D-11 'family' mulls closure suggestions
News leak publicizes ideas before committee work done

       “It's like a family short of money, looking at priorities, trying to decide what's best.”
        Ivywild Principal Joe Madril said that was the comparison he used in reassuring students at his K-8 school after the news leak last week that a District 11 subcommittee is proposing the closure of three Westside schools, including his.
        He, like Pike Principal Manuel Ramsey and Whittier Principal Marlys Berg, reported a generally calm response from staff and parents at their schools.
       “They've been through this before,” Berg said of her staff, referring to a closure proposal about four years ago that failed to gain school board approval. “They're going to wait and see what happens. They're not as panicky as I thought they'd be.”
       Ramsey told the Westside Pioneer he has heard “some general concern” from his staff “because they believe Pike is providing a good service to the community.” But he stressed a willingness to work with the district to come up with a good plan to meet space needs.
       The leak altered a district plan to keep the considerations by the Long Range School Use (LRSUS) Task Force low key until it reached a final decision on what to recommend to the Board of Education. Otherwise, the public may not have heard about the board-appointed task force until it presented a finalized recommendation to the board March 17.
        This timing was noted by the principals. “Whatever is proposed, it won't be until March 17,” said Madril, who has been at Ivywild for five years. In the meantime, he said, “We're focusing on instruction and preparing kids for life.”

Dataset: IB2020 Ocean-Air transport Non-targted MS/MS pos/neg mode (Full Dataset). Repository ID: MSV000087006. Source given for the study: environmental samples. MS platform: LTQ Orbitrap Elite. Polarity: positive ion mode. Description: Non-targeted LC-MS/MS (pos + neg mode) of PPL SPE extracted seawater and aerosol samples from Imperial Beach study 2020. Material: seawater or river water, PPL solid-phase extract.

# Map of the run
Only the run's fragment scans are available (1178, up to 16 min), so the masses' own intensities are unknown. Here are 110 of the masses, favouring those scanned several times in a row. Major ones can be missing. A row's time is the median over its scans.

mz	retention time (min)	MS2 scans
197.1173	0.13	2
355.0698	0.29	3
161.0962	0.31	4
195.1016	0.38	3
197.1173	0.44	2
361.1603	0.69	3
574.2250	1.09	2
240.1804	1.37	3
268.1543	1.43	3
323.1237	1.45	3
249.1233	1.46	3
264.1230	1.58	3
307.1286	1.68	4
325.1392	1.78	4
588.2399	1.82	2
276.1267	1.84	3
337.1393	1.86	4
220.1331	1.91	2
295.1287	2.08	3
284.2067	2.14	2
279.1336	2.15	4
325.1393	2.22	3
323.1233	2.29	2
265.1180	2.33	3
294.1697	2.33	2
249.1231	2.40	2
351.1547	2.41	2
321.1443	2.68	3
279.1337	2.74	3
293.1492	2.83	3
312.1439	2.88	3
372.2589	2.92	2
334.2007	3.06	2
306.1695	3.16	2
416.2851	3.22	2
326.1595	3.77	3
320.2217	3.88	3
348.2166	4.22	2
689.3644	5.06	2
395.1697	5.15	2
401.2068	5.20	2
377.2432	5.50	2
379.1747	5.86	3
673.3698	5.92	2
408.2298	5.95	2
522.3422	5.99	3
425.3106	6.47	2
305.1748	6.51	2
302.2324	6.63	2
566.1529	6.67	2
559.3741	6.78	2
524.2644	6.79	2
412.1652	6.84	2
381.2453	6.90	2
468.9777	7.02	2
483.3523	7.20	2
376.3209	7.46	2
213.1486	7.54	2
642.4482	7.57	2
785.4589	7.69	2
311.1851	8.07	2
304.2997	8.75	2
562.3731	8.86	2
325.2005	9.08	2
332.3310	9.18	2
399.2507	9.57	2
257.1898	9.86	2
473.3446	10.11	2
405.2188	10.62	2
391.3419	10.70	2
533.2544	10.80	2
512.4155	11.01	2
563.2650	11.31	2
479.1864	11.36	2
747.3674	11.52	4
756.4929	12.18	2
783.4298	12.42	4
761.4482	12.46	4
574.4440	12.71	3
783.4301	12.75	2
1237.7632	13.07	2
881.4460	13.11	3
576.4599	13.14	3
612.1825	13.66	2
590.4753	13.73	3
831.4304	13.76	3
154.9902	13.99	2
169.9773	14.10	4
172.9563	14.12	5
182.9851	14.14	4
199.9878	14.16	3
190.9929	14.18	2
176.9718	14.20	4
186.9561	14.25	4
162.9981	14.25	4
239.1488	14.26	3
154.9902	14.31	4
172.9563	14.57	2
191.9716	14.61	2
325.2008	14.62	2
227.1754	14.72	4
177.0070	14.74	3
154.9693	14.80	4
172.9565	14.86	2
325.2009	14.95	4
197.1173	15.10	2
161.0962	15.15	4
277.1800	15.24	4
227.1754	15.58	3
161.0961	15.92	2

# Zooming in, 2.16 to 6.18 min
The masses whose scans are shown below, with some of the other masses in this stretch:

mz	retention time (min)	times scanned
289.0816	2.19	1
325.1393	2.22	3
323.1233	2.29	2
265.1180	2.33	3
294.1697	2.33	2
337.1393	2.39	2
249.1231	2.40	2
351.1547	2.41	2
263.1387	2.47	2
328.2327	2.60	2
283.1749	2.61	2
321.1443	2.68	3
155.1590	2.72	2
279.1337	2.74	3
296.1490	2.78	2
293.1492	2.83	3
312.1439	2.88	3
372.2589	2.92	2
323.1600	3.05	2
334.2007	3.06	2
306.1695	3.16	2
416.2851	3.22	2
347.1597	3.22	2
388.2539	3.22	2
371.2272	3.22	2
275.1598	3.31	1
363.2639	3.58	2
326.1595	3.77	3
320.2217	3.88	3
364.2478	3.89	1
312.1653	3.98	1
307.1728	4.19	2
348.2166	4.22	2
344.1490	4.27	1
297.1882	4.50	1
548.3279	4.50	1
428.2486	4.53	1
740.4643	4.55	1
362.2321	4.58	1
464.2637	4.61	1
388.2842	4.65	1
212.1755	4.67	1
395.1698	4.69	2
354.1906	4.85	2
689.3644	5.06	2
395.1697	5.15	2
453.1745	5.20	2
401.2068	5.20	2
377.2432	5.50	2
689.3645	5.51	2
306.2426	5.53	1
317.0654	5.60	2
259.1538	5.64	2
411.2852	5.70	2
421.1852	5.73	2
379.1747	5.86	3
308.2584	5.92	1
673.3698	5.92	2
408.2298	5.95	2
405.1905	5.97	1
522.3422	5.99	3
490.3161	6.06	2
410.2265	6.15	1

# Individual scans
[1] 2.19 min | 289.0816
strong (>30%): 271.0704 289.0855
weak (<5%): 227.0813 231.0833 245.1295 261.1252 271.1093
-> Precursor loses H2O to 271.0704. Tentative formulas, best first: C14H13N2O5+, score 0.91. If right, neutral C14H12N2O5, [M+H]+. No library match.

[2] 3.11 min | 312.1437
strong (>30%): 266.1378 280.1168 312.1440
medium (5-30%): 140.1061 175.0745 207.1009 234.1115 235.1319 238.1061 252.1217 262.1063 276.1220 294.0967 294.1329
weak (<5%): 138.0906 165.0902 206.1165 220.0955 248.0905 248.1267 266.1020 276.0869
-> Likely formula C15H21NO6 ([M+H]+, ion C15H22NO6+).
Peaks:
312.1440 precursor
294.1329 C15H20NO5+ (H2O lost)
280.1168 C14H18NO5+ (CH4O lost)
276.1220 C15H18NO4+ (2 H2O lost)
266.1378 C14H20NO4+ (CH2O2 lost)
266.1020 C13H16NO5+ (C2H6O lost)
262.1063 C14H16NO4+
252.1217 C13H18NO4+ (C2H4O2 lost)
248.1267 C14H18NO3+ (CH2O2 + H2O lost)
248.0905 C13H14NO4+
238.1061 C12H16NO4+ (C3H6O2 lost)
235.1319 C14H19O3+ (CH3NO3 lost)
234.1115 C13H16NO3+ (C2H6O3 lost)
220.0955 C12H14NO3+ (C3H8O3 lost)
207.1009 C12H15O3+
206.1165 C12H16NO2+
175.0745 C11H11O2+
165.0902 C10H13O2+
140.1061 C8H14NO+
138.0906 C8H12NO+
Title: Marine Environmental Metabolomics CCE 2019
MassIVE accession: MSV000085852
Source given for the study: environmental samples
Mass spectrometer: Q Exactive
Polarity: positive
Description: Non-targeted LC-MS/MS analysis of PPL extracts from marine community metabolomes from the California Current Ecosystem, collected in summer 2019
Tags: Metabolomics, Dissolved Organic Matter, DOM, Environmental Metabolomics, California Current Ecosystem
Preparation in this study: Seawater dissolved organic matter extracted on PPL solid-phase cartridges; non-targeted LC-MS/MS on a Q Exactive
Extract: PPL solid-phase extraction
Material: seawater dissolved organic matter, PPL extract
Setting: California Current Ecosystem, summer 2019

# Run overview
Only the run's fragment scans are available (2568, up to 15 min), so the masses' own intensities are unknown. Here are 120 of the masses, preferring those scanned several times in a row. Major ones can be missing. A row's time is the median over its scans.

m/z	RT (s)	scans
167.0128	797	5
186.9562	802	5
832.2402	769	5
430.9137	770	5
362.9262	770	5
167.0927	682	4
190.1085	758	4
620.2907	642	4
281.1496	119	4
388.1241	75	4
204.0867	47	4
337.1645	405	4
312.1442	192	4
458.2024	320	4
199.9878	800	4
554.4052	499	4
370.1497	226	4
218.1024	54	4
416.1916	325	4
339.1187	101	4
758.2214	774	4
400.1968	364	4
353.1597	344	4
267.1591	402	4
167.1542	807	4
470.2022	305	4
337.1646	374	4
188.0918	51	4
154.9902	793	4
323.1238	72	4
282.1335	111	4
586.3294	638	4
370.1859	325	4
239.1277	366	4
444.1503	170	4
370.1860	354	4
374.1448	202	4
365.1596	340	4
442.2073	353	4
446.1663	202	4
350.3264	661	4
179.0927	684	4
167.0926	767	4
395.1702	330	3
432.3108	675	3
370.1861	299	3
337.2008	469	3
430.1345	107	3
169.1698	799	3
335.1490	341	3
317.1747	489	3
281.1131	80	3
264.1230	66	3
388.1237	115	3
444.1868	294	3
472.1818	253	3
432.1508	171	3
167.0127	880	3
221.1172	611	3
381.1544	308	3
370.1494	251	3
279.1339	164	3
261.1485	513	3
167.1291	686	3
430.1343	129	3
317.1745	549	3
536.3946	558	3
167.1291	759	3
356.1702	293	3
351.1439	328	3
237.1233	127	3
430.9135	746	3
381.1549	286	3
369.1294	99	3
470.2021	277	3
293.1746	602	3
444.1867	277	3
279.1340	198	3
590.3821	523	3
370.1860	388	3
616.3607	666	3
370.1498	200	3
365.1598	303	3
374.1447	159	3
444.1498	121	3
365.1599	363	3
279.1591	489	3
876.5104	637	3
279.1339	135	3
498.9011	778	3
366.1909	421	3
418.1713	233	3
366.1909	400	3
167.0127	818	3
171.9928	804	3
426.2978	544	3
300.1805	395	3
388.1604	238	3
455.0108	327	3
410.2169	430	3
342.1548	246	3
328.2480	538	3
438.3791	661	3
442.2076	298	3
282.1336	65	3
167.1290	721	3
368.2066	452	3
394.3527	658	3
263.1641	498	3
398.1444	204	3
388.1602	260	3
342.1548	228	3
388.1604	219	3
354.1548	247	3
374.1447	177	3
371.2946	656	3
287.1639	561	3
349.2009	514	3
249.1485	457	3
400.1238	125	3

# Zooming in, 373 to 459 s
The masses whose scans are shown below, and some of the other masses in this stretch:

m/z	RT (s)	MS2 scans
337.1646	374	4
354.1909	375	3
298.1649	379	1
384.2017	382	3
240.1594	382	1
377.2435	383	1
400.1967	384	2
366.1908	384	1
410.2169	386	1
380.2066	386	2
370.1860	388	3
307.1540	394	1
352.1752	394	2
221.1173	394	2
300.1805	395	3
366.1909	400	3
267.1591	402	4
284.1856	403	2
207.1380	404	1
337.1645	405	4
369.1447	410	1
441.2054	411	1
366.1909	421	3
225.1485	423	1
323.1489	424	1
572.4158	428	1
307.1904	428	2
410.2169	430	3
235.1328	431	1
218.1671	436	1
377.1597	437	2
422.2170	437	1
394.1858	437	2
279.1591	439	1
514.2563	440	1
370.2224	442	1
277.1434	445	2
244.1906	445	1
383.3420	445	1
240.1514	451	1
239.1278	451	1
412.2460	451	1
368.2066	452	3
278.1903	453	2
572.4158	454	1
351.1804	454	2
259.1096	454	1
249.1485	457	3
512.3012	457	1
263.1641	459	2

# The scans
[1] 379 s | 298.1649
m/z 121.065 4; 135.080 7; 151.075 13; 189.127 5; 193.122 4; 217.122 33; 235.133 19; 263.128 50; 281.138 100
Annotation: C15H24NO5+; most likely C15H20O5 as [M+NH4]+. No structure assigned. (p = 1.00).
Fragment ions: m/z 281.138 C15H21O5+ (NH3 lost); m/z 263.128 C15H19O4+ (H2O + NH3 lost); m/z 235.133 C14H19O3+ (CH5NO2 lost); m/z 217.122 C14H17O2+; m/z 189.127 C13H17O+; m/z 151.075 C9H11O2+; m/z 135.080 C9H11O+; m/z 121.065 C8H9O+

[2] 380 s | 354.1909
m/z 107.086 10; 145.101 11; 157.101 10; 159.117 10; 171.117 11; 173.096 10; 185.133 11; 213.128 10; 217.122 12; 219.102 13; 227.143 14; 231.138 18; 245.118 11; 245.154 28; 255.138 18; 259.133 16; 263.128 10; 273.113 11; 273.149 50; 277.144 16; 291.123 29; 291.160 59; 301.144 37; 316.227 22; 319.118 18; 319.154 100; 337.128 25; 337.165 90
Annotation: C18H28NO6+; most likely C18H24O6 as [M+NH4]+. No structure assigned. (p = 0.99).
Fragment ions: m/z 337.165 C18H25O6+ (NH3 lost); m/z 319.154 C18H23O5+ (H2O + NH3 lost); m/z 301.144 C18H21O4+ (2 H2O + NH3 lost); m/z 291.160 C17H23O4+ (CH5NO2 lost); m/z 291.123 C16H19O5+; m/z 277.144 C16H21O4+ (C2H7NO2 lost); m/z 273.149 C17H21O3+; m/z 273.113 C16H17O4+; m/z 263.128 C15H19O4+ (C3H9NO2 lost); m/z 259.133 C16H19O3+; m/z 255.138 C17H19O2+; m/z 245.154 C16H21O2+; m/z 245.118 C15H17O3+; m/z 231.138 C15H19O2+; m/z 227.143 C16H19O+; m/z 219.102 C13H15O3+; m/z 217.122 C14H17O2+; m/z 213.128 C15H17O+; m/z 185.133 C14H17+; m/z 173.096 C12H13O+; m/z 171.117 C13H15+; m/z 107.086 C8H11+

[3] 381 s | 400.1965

The subcommittee's closure recommendations must still be considered against those from two other LRSUS subcommittees.
       John Gudvangen, chair of the Capital Improvements Subcommittee, emphasized this point at the Feb. 5 LRSUS Task Force meeting, noting that his group may have some different conclusions in its report (due at the next task force meeting Feb. 12).
       The other subcommittee, Capital Renewal, identified needed improvements in facilities, technology and transportation with its report in January.
       The LRSUS committee members were appointed last year, and given the mission of finding more efficient ways to use district buildings. If a school is closed, a reuse - such as charter or a community building - will be sought; otherwise, it will be sold.
       All three of the targeted Westside buildings are at least 48 years old, but not seen as too ancient to reuse. The newest is Pike (1956), while Ivywild was built in 1916 and Whittier in 1899.
       One candidate to move into a vacated building, according to the subcommittee recommendations, is the Westside's Bijou School, an alternative high school with 135 students. Currently located in an aging structure and four temporary buildings on North Walnut Street, the school could take on more students (there's currently a waiting list) if it had more space, according to Bijou Principal Wayne Hutchinson.